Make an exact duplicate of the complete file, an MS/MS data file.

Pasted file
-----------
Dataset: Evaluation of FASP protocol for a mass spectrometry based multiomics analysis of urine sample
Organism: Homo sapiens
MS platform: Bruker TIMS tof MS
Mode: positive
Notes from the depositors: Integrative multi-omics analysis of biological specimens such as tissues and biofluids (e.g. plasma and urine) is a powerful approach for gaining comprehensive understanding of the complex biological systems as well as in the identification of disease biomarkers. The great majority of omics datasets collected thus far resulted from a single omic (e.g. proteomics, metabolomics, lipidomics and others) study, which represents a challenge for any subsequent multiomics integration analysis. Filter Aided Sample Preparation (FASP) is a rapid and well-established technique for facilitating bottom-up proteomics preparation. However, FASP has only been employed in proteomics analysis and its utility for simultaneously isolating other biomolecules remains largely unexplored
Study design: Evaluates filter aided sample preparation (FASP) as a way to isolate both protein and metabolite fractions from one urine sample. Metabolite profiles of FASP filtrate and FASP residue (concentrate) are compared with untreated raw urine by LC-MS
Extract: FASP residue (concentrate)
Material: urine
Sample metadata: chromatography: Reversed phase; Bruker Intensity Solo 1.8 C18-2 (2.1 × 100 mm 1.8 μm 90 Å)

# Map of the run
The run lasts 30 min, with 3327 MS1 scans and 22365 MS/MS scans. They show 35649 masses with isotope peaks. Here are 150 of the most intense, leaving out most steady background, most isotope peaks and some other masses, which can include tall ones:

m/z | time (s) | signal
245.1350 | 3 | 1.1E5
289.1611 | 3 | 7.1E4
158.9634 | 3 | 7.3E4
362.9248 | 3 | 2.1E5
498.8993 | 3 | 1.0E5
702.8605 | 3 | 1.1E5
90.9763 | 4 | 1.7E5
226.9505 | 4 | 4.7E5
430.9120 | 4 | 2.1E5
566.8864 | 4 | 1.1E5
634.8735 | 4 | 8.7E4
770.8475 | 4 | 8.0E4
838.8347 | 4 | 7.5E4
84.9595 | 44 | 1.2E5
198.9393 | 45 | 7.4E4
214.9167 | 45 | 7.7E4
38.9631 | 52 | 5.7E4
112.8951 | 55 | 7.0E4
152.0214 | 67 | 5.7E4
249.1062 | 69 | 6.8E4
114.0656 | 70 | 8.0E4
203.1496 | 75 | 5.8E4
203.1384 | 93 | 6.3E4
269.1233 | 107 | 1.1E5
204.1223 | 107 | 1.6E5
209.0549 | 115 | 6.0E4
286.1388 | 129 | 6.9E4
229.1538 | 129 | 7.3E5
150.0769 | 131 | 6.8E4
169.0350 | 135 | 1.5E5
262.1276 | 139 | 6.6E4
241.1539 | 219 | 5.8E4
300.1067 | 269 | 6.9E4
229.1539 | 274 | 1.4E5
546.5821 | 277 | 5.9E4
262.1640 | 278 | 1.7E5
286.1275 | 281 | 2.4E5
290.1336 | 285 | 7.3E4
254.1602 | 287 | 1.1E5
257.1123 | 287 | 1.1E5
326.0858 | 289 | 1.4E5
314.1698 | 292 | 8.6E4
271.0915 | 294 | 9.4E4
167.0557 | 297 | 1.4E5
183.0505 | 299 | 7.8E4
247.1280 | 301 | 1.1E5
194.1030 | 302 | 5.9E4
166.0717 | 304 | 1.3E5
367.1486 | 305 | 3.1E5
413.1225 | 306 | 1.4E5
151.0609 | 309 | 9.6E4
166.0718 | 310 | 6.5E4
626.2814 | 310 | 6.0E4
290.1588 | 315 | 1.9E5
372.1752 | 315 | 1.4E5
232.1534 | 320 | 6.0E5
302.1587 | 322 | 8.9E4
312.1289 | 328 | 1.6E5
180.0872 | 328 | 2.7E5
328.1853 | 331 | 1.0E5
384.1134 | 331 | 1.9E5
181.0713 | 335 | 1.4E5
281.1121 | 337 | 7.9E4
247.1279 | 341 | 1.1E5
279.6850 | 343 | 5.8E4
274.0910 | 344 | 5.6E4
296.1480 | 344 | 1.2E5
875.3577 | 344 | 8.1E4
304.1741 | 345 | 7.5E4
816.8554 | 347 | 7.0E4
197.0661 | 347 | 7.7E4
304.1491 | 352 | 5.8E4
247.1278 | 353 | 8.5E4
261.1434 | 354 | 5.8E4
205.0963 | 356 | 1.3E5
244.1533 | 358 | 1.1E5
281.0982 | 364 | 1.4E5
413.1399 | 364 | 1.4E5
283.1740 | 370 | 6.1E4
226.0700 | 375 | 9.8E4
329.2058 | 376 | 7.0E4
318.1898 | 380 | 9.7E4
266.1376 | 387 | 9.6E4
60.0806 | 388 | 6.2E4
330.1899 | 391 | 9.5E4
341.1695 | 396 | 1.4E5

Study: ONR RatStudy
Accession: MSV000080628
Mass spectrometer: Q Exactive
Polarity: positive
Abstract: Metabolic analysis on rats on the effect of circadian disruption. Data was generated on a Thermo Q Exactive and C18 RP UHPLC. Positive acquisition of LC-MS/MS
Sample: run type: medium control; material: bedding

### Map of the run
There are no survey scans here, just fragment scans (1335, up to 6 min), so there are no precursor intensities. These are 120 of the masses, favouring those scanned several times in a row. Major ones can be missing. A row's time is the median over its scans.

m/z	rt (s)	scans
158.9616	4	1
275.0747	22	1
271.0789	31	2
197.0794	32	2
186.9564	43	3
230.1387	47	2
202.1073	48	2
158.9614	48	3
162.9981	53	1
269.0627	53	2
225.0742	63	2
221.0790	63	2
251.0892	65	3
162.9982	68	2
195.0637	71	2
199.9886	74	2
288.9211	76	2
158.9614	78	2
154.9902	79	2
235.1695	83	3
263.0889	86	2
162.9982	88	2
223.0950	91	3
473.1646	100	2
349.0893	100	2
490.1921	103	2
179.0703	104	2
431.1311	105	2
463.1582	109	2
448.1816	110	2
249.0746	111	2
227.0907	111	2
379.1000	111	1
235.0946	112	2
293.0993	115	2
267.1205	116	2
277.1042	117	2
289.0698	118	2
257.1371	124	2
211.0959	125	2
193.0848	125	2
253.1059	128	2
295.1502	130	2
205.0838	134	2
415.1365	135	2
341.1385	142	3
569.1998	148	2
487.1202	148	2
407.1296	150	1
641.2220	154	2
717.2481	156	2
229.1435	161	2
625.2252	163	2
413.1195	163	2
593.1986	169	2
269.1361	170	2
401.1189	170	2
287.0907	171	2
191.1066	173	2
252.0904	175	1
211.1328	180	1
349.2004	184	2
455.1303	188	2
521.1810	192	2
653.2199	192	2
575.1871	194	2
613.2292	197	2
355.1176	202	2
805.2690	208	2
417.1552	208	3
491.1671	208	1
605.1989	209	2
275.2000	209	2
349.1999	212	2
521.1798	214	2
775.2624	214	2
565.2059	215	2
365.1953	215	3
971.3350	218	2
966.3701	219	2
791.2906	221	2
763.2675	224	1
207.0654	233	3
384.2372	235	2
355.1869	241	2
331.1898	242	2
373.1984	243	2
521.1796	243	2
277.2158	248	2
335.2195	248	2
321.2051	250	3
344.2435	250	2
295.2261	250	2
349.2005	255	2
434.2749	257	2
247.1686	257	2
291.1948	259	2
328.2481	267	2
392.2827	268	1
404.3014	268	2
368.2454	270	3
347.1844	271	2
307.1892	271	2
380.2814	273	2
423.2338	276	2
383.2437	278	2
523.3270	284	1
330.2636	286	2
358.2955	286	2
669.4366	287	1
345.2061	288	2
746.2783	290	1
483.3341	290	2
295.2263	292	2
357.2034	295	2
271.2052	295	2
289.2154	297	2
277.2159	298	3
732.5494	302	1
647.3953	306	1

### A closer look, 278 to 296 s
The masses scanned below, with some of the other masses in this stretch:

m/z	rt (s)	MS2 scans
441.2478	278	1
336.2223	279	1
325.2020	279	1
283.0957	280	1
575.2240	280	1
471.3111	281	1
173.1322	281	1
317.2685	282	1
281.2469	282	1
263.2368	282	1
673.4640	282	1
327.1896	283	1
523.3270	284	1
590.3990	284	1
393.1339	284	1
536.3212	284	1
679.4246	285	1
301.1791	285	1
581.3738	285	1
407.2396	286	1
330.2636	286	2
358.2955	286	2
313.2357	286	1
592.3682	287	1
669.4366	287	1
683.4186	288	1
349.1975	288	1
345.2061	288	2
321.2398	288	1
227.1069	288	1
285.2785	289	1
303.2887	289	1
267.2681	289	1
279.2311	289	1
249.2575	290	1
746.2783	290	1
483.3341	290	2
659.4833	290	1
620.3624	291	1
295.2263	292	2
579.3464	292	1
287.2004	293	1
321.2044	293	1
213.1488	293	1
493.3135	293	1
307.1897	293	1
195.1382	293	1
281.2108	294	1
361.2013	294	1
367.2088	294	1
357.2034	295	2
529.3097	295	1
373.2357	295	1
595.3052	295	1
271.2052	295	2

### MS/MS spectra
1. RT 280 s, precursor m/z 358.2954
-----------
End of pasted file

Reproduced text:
Dataset: Evaluation of FASP protocol for a mass spectrometry based multiomics analysis of urine sample
Organism: Homo sapiens
MS platform: Bruker TIMS tof MS
Mode: positive
Notes from the depositors: Integrative multi-omics analysis of biological specimens such as tissues and biofluids (e.g. plasma and urine) is a powerful approach for gaining comprehensive understanding of the complex biological systems as well as in the identification of disease biomarkers. The great majority of omics datasets collected thus far resulted from a single omic (e.g. proteomics, metabolomics, lipidomics and others) study, which represents a challenge for any subsequent multiomics integration analysis. Filter Aided Sample Preparation (FASP) is a rapid and well-established technique for facilitating bottom-up proteomics preparation. However, FASP has only been employed in proteomics analysis and its utility for simultaneously isolating other biomolecules remains largely unexplored
Study design: Evaluates filter aided sample preparation (FASP) as a way to isolate both protein and metabolite fractions from one urine sample. Metabolite profiles of FASP filtrate and FASP residue (concentrate) are compared with untreated raw urine by LC-MS
Extract: FASP residue (concentrate)
Material: urine
Sample metadata: chromatography: Reversed phase; Bruker Intensity Solo 1.8 C18-2 (2.1 × 100 mm 1.8 μm 90 Å)

# Map of the run
The run lasts 30 min, with 3327 MS1 scans and 22365 MS/MS scans. They show 35649 masses with isotope peaks. Here are 150 of the most intense, leaving out most steady background, most isotope peaks and some other masses, which can include tall ones:

m/z | time (s) | signal
245.1350 | 3 | 1.1E5
289.1611 | 3 | 7.1E4
158.9634 | 3 | 7.3E4
362.9248 | 3 | 2.1E5
498.8993 | 3 | 1.0E5
702.8605 | 3 | 1.1E5
90.9763 | 4 | 1.7E5
226.9505 | 4 | 4.7E5
430.9120 | 4 | 2.1E5
566.8864 | 4 | 1.1E5
634.8735 | 4 | 8.7E4
770.8475 | 4 | 8.0E4
838.8347 | 4 | 7.5E4
84.9595 | 44 | 1.2E5
198.9393 | 45 | 7.4E4
214.9167 | 45 | 7.7E4
38.9631 | 52 | 5.7E4
112.8951 | 55 | 7.0E4
152.0214 | 67 | 5.7E4
249.1062 | 69 | 6.8E4
114.0656 | 70 | 8.0E4
203.1496 | 75 | 5.8E4
203.1384 | 93 | 6.3E4
269.1233 | 107 | 1.1E5
204.1223 | 107 | 1.6E5
209.0549 | 115 | 6.0E4
286.1388 | 129 | 6.9E4
229.1538 | 129 | 7.3E5
150.0769 | 131 | 6.8E4
169.0350 | 135 | 1.5E5
262.1276 | 139 | 6.6E4
241.1539 | 219 | 5.8E4
300.1067 | 269 | 6.9E4
229.1539 | 274 | 1.4E5
546.5821 | 277 | 5.9E4
262.1640 | 278 | 1.7E5
286.1275 | 281 | 2.4E5
290.1336 | 285 | 7.3E4
254.1602 | 287 | 1.1E5
257.1123 | 287 | 1.1E5
326.0858 | 289 | 1.4E5
314.1698 | 292 | 8.6E4
271.0915 | 294 | 9.4E4
167.0557 | 297 | 1.4E5
183.0505 | 299 | 7.8E4
247.1280 | 301 | 1.1E5
194.1030 | 302 | 5.9E4
166.0717 | 304 | 1.3E5
367.1486 | 305 | 3.1E5
413.1225 | 306 | 1.4E5
151.0609 | 309 | 9.6E4
166.0718 | 310 | 6.5E4
626.2814 | 310 | 6.0E4
290.1588 | 315 | 1.9E5
372.1752 | 315 | 1.4E5
232.1534 | 320 | 6.0E5
302.1587 | 322 | 8.9E4
312.1289 | 328 | 1.6E5
180.0872 | 328 | 2.7E5
328.1853 | 331 | 1.0E5
384.1134 | 331 | 1.9E5
181.0713 | 335 | 1.4E5
281.1121 | 337 | 7.9E4
247.1279 | 341 | 1.1E5
279.6850 | 343 | 5.8E4
274.0910 | 344 | 5.6E4
296.1480 | 344 | 1.2E5
875.3577 | 344 | 8.1E4
304.1741 | 345 | 7.5E4
816.8554 | 347 | 7.0E4
197.0661 | 347 | 7.7E4
304.1491 | 352 | 5.8E4
247.1278 | 353 | 8.5E4
261.1434 | 354 | 5.8E4
205.0963 | 356 | 1.3E5
244.1533 | 358 | 1.1E5
281.0982 | 364 | 1.4E5
413.1399 | 364 | 1.4E5
283.1740 | 370 | 6.1E4
226.0700 | 375 | 9.8E4
329.2058 | 376 | 7.0E4
318.1898 | 380 | 9.7E4
266.1376 | 387 | 9.6E4
60.0806 | 388 | 6.2E4
330.1899 | 391 | 9.5E4
341.1695 | 396 | 1.4E5

Study: ONR RatStudy
Accession: MSV000080628
Mass spectrometer: Q Exactive
Polarity: positive
Abstract: Metabolic analysis on rats on the effect of circadian disruption. Data was generated on a Thermo Q Exactive and C18 RP UHPLC. Positive acquisition of LC-MS/MS
Sample: run type: medium control; material: bedding

### Map of the run
There are no survey scans here, just fragment scans (1335, up to 6 min), so there are no precursor intensities. These are 120 of the masses, favouring those scanned several times in a row. Major ones can be missing. A row's time is the median over its scans.

m/z	rt (s)	scans
158.9616	4	1
275.0747	22	1
271.0789	31	2
197.0794	32	2
186.9564	43	3
230.1387	47	2
202.1073	48	2
158.9614	48	3
162.9981	53	1
269.0627	53	2
225.0742	63	2
221.0790	63	2
251.0892	65	3
162.9982	68	2
195.0637	71	2
199.9886	74	2
288.9211	76	2
158.9614	78	2
154.9902	79	2
235.1695	83	3
263.0889	86	2
162.9982	88	2
223.0950	91	3
473.1646	100	2
349.0893	100	2
490.1921	103	2
179.0703	104	2
431.1311	105	2
463.1582	109	2
448.1816	110	2
249.0746	111	2
227.0907	111	2
379.1000	111	1
235.0946	112	2
293.0993	115	2
267.1205	116	2
277.1042	117	2
289.0698	118	2
257.1371	124	2
211.0959	125	2
193.0848	125	2
253.1059	128	2
295.1502	130	2
205.0838	134	2
415.1365	135	2
341.1385	142	3
569.1998	148	2
487.1202	148	2
407.1296	150	1
641.2220	154	2
717.2481	156	2
229.1435	161	2
625.2252	163	2
413.1195	163	2
593.1986	169	2
269.1361	170	2
401.1189	170	2
287.0907	171	2
191.1066	173	2
252.0904	175	1
211.1328	180	1
349.2004	184	2
455.1303	188	2
521.1810	192	2
653.2199	192	2
575.1871	194	2
613.2292	197	2
355.1176	202	2
805.2690	208	2
417.1552	208	3
491.1671	208	1
605.1989	209	2
275.2000	209	2
349.1999	212	2
521.1798	214	2
775.2624	214	2
565.2059	215	2
365.1953	215	3
971.3350	218	2
966.3701	219	2
791.2906	221	2
763.2675	224	1
207.0654	233	3
384.2372	235	2
355.1869	241	2
331.1898	242	2
373.1984	243	2
521.1796	243	2
277.2158	248	2
335.2195	248	2
321.2051	250	3
344.2435	250	2
295.2261	250	2
349.2005	255	2
434.2749	257	2
247.1686	257	2
291.1948	259	2
328.2481	267	2
392.2827	268	1
404.3014	268	2
368.2454	270	3
347.1844	271	2
307.1892	271	2
380.2814	273	2
423.2338	276	2
383.2437	278	2
523.3270	284	1
330.2636	286	2
358.2955	286	2
669.4366	287	1
345.2061	288	2
746.2783	290	1
483.3341	290	2
295.2263	292	2
357.2034	295	2
271.2052	295	2
289.2154	297	2
277.2159	298	3
732.5494	302	1
647.3953	306	1

### A closer look, 278 to 296 s
The masses scanned below, with some of the other masses in this stretch:

m/z	rt (s)	MS2 scans
441.2478	278	1
336.2223	279	1
325.2020	279	1
283.0957	280	1
575.2240	280	1
471.3111	281	1
173.1322	281	1
317.2685	282	1
281.2469	282	1
263.2368	282	1
673.4640	282	1
327.1896	283	1
523.3270	284	1
590.3990	284	1
393.1339	284	1
536.3212	284	1
679.4246	285	1
301.1791	285	1
581.3738	285	1
407.2396	286	1
330.2636	286	2
358.2955	286	2
313.2357	286	1
592.3682	287	1
669.4366	287	1
683.4186	288	1
349.1975	288	1
345.2061	288	2
321.2398	288	1
227.1069	288	1
285.2785	289	1
303.2887	289	1
267.2681	289	1
279.2311	289	1
249.2575	290	1
746.2783	290	1
483.3341	290	2
659.4833	290	1
620.3624	291	1
295.2263	292	2
579.3464	292	1
287.2004	293	1
321.2044	293	1
213.1488	293	1
493.3135	293	1
307.1897	293	1
195.1382	293	1
281.2108	294	1
361.2013	294	1
367.2088	294	1
357.2034	295	2
529.3097	295	1
373.2357	295	1
595.3052	295	1
271.2052	295	2

### MS/MS spectra
1. RT 280 s, precursor m/z 358.2954